If the claim that more people have died in automobile accidents than in wars is true, road safety must surely be on the top of every automaker’s list of priorities. None have taken this mantra more seriously than Volvo. Although the Swedish marque is already known for producing vehicles that score highly with regards to safety and reliability, that’s simply not good enough for them. In fact, they’ve made the very bold claim that by 2020, no one will die or be critically injured in a Volvo car.
Is that too good to be true? It might not seem as far fetched as you might think. Using sophisticated engineering techniques, Volvo is designing their new cars to accommodate four phases of safety. The model that best illustrates what they have come up so far is their new SUV, the XC90.
The first two phases – pre-collision and collision avoidance – have already been implemented in the XC90. In fact, the former is already a standard feature in many vehicles and is meant to keep the driver as attentive to the road as possible, by reducing the need to look away. The HUD (Head-Up Display) is broadcast directly onto the windshield so you need not look downwards at a monitor and smart cameras keep an eye out on your blind spots or when parking to catch any obstacles that you might miss in your field of vision. Even the infotainment system is designed to be as easy to navigate as possible with minimal browsing through menus so you won’t be too distracted trying to adjust the music or air-conditioning.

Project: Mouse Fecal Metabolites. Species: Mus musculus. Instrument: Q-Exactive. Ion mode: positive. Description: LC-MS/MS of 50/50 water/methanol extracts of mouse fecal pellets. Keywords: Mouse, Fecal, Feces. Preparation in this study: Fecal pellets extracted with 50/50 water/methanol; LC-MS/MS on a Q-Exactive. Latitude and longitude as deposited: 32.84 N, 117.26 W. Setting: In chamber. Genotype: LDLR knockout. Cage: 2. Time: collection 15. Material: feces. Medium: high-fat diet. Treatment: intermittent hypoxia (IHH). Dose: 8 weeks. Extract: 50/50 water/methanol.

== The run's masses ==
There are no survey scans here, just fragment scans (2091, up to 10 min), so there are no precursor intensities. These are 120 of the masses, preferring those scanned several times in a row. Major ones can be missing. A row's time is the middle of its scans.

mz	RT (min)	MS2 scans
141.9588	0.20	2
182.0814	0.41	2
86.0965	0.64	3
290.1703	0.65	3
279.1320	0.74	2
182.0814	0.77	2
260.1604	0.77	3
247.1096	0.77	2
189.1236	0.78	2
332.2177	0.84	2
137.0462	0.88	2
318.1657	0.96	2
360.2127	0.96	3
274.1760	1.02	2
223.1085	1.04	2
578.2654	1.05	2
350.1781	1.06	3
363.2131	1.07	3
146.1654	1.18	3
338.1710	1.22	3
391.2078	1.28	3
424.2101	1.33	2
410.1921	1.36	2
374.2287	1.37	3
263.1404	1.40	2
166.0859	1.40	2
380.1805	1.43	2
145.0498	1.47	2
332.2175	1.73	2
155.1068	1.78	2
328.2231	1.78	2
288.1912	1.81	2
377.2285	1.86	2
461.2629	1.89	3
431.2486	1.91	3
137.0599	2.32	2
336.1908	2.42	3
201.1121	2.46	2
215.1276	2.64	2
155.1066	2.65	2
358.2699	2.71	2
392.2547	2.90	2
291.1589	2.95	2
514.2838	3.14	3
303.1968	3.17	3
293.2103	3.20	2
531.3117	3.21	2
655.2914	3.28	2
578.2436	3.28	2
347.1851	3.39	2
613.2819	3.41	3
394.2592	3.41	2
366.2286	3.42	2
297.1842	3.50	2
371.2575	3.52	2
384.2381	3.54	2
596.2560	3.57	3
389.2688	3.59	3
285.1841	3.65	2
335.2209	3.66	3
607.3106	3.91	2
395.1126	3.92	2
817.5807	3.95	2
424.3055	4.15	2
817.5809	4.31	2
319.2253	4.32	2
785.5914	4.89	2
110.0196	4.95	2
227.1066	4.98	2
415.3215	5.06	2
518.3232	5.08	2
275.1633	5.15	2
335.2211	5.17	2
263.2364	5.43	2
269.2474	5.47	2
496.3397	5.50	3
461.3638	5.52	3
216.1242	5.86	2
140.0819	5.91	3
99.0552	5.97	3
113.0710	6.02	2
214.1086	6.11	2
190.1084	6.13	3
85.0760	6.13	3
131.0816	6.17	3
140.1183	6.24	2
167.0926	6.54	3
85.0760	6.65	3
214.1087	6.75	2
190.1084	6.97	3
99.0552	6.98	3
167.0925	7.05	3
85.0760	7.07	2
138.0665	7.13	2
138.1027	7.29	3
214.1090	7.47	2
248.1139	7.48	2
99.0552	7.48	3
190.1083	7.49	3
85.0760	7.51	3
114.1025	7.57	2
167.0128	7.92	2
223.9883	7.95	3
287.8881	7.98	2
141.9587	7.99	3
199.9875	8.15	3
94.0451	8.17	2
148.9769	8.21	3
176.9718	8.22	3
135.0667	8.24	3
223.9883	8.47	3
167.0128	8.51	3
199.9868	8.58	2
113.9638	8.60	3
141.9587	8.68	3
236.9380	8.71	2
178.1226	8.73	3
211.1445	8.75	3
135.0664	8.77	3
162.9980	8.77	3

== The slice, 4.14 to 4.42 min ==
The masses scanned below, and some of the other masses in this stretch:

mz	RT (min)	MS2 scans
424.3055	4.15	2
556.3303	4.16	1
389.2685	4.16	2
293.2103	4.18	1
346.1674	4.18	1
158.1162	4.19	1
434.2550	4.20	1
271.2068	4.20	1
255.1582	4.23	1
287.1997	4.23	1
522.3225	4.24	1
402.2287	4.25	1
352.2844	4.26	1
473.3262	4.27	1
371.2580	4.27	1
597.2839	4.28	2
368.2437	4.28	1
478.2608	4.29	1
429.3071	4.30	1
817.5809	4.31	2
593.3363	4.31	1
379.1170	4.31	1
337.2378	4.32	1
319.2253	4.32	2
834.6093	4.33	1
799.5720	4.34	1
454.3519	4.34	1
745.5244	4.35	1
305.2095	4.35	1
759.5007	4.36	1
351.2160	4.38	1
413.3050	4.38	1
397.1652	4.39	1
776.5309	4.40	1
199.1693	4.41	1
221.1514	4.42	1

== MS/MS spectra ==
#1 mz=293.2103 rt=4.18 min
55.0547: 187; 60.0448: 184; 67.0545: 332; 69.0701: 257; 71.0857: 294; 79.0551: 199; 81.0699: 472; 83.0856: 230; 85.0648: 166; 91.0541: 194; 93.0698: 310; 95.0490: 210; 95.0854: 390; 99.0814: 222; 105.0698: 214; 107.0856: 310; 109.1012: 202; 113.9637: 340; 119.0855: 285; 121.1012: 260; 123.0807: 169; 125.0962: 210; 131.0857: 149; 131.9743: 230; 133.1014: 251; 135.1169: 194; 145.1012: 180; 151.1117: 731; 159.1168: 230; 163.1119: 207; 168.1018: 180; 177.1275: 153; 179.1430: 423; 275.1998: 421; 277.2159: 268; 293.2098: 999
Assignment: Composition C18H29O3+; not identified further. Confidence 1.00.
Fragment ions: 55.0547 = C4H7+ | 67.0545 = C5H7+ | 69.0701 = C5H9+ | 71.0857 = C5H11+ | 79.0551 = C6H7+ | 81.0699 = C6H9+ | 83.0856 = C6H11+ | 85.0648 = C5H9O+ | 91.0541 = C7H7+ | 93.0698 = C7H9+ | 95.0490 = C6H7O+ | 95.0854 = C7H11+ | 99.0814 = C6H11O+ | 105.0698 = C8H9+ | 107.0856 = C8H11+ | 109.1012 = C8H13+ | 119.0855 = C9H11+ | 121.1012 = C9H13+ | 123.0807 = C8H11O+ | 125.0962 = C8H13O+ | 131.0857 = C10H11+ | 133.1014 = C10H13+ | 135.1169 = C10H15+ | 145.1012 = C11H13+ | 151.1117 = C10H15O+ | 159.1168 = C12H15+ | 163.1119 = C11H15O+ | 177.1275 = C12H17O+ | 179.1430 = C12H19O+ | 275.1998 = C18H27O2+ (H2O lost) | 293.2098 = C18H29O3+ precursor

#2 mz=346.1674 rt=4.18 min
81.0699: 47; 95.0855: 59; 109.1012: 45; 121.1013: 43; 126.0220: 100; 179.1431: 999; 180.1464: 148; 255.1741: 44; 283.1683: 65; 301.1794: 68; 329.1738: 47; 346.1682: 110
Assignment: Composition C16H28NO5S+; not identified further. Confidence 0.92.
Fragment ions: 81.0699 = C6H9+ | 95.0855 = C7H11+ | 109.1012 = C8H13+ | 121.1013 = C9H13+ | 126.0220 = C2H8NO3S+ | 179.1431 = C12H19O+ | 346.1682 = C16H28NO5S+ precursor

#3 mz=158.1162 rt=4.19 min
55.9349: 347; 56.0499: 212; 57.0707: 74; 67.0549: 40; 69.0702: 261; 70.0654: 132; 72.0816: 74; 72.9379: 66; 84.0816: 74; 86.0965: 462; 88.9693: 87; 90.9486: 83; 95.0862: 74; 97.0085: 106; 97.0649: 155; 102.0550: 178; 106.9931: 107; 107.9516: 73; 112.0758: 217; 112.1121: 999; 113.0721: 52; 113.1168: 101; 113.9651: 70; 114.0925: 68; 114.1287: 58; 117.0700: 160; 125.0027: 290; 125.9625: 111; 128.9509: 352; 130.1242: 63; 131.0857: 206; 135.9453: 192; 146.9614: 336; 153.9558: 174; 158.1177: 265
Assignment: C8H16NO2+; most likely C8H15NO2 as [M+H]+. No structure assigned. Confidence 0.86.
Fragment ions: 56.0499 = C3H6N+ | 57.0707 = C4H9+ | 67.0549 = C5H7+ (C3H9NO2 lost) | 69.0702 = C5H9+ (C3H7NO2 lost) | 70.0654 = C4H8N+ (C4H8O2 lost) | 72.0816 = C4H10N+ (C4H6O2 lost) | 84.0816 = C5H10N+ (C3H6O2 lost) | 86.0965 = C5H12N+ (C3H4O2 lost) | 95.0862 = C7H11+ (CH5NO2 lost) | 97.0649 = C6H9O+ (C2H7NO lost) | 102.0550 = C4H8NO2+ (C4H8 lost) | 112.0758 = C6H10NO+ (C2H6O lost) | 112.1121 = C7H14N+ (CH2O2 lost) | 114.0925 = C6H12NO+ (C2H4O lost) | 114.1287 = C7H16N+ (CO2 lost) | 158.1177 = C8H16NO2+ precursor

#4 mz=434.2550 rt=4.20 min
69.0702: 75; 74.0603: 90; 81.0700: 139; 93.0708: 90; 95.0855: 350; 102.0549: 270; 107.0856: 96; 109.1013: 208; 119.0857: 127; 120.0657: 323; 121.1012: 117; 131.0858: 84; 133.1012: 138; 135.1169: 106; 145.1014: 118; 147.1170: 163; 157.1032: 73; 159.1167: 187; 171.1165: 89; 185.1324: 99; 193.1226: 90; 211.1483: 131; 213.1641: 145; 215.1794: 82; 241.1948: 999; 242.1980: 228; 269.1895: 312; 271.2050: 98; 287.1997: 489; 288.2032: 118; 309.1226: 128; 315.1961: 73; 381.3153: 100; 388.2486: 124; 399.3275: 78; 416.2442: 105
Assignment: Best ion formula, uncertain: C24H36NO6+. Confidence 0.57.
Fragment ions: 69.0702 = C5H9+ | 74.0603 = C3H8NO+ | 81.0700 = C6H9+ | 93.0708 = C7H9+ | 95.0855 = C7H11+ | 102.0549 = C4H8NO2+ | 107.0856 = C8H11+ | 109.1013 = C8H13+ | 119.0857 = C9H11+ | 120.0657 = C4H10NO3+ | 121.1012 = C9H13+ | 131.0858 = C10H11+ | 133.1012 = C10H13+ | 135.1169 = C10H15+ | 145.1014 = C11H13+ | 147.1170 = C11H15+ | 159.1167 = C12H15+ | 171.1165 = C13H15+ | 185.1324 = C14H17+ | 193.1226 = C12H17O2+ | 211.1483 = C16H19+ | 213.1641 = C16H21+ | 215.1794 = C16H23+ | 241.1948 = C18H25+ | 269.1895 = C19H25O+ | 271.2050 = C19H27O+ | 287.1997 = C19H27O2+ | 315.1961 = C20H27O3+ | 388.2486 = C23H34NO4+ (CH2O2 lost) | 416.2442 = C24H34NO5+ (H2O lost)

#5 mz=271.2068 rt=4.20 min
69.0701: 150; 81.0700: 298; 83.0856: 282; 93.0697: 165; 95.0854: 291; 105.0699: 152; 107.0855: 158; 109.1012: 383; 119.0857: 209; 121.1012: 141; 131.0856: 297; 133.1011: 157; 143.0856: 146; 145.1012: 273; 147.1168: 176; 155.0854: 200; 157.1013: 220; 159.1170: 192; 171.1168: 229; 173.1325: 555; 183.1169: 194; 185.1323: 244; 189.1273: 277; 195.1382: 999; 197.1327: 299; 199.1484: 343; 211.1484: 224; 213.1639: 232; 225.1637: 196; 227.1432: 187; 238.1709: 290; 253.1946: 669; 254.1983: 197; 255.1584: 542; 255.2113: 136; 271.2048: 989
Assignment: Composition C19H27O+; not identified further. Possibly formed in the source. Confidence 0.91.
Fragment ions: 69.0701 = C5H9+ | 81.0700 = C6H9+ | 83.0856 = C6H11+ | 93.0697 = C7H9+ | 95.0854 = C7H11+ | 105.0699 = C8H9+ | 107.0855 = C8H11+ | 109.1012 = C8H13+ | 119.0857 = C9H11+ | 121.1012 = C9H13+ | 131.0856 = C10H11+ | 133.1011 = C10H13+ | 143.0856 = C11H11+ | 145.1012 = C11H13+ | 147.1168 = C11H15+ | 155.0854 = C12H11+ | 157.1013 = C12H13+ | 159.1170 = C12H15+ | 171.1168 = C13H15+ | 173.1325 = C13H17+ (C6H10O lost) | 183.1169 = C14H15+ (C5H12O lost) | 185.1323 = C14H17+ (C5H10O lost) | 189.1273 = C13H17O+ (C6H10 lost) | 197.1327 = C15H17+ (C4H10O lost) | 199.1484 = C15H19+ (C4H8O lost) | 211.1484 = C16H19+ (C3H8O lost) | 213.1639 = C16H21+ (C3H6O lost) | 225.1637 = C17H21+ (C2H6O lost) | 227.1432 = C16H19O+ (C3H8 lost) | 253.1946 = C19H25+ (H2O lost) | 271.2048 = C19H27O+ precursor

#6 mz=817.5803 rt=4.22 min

During the second phase, the car’s automated systems will take over to reduce the impact of a collision. At the current stage of development, Volvo cars can’t drive themselves but they are capable of steering you back into your lane if you drift into another or braking immediately if it detects something in the way such as another vehicle, a pedestrian or an obstacle on the road. The car does so using a network of cameras that are constantly monitoring the road around you. The other two phases are collision and post collision; these phases rely on the car’s engineering to keep you safe.
Having studied the points of a car that usually sustain the most damage, Volvo will design their new models with heavy steel at those points for maximum structural integrity while lighter materials are used elsewhere to balance the weight.
In addition, the seats and airbags are designed to absorb energy and thereby reduce the kinetic force on your spine, which is usually where most of the injuries occur.
Just a few years away from the target date, the XC90 is already on the road and enjoying a positive safety record. But can Volvo live up to their promise of eliminating fatalities on the road by 2020? Perhaps or perhaps not but at least they’re heading in the right direction. cs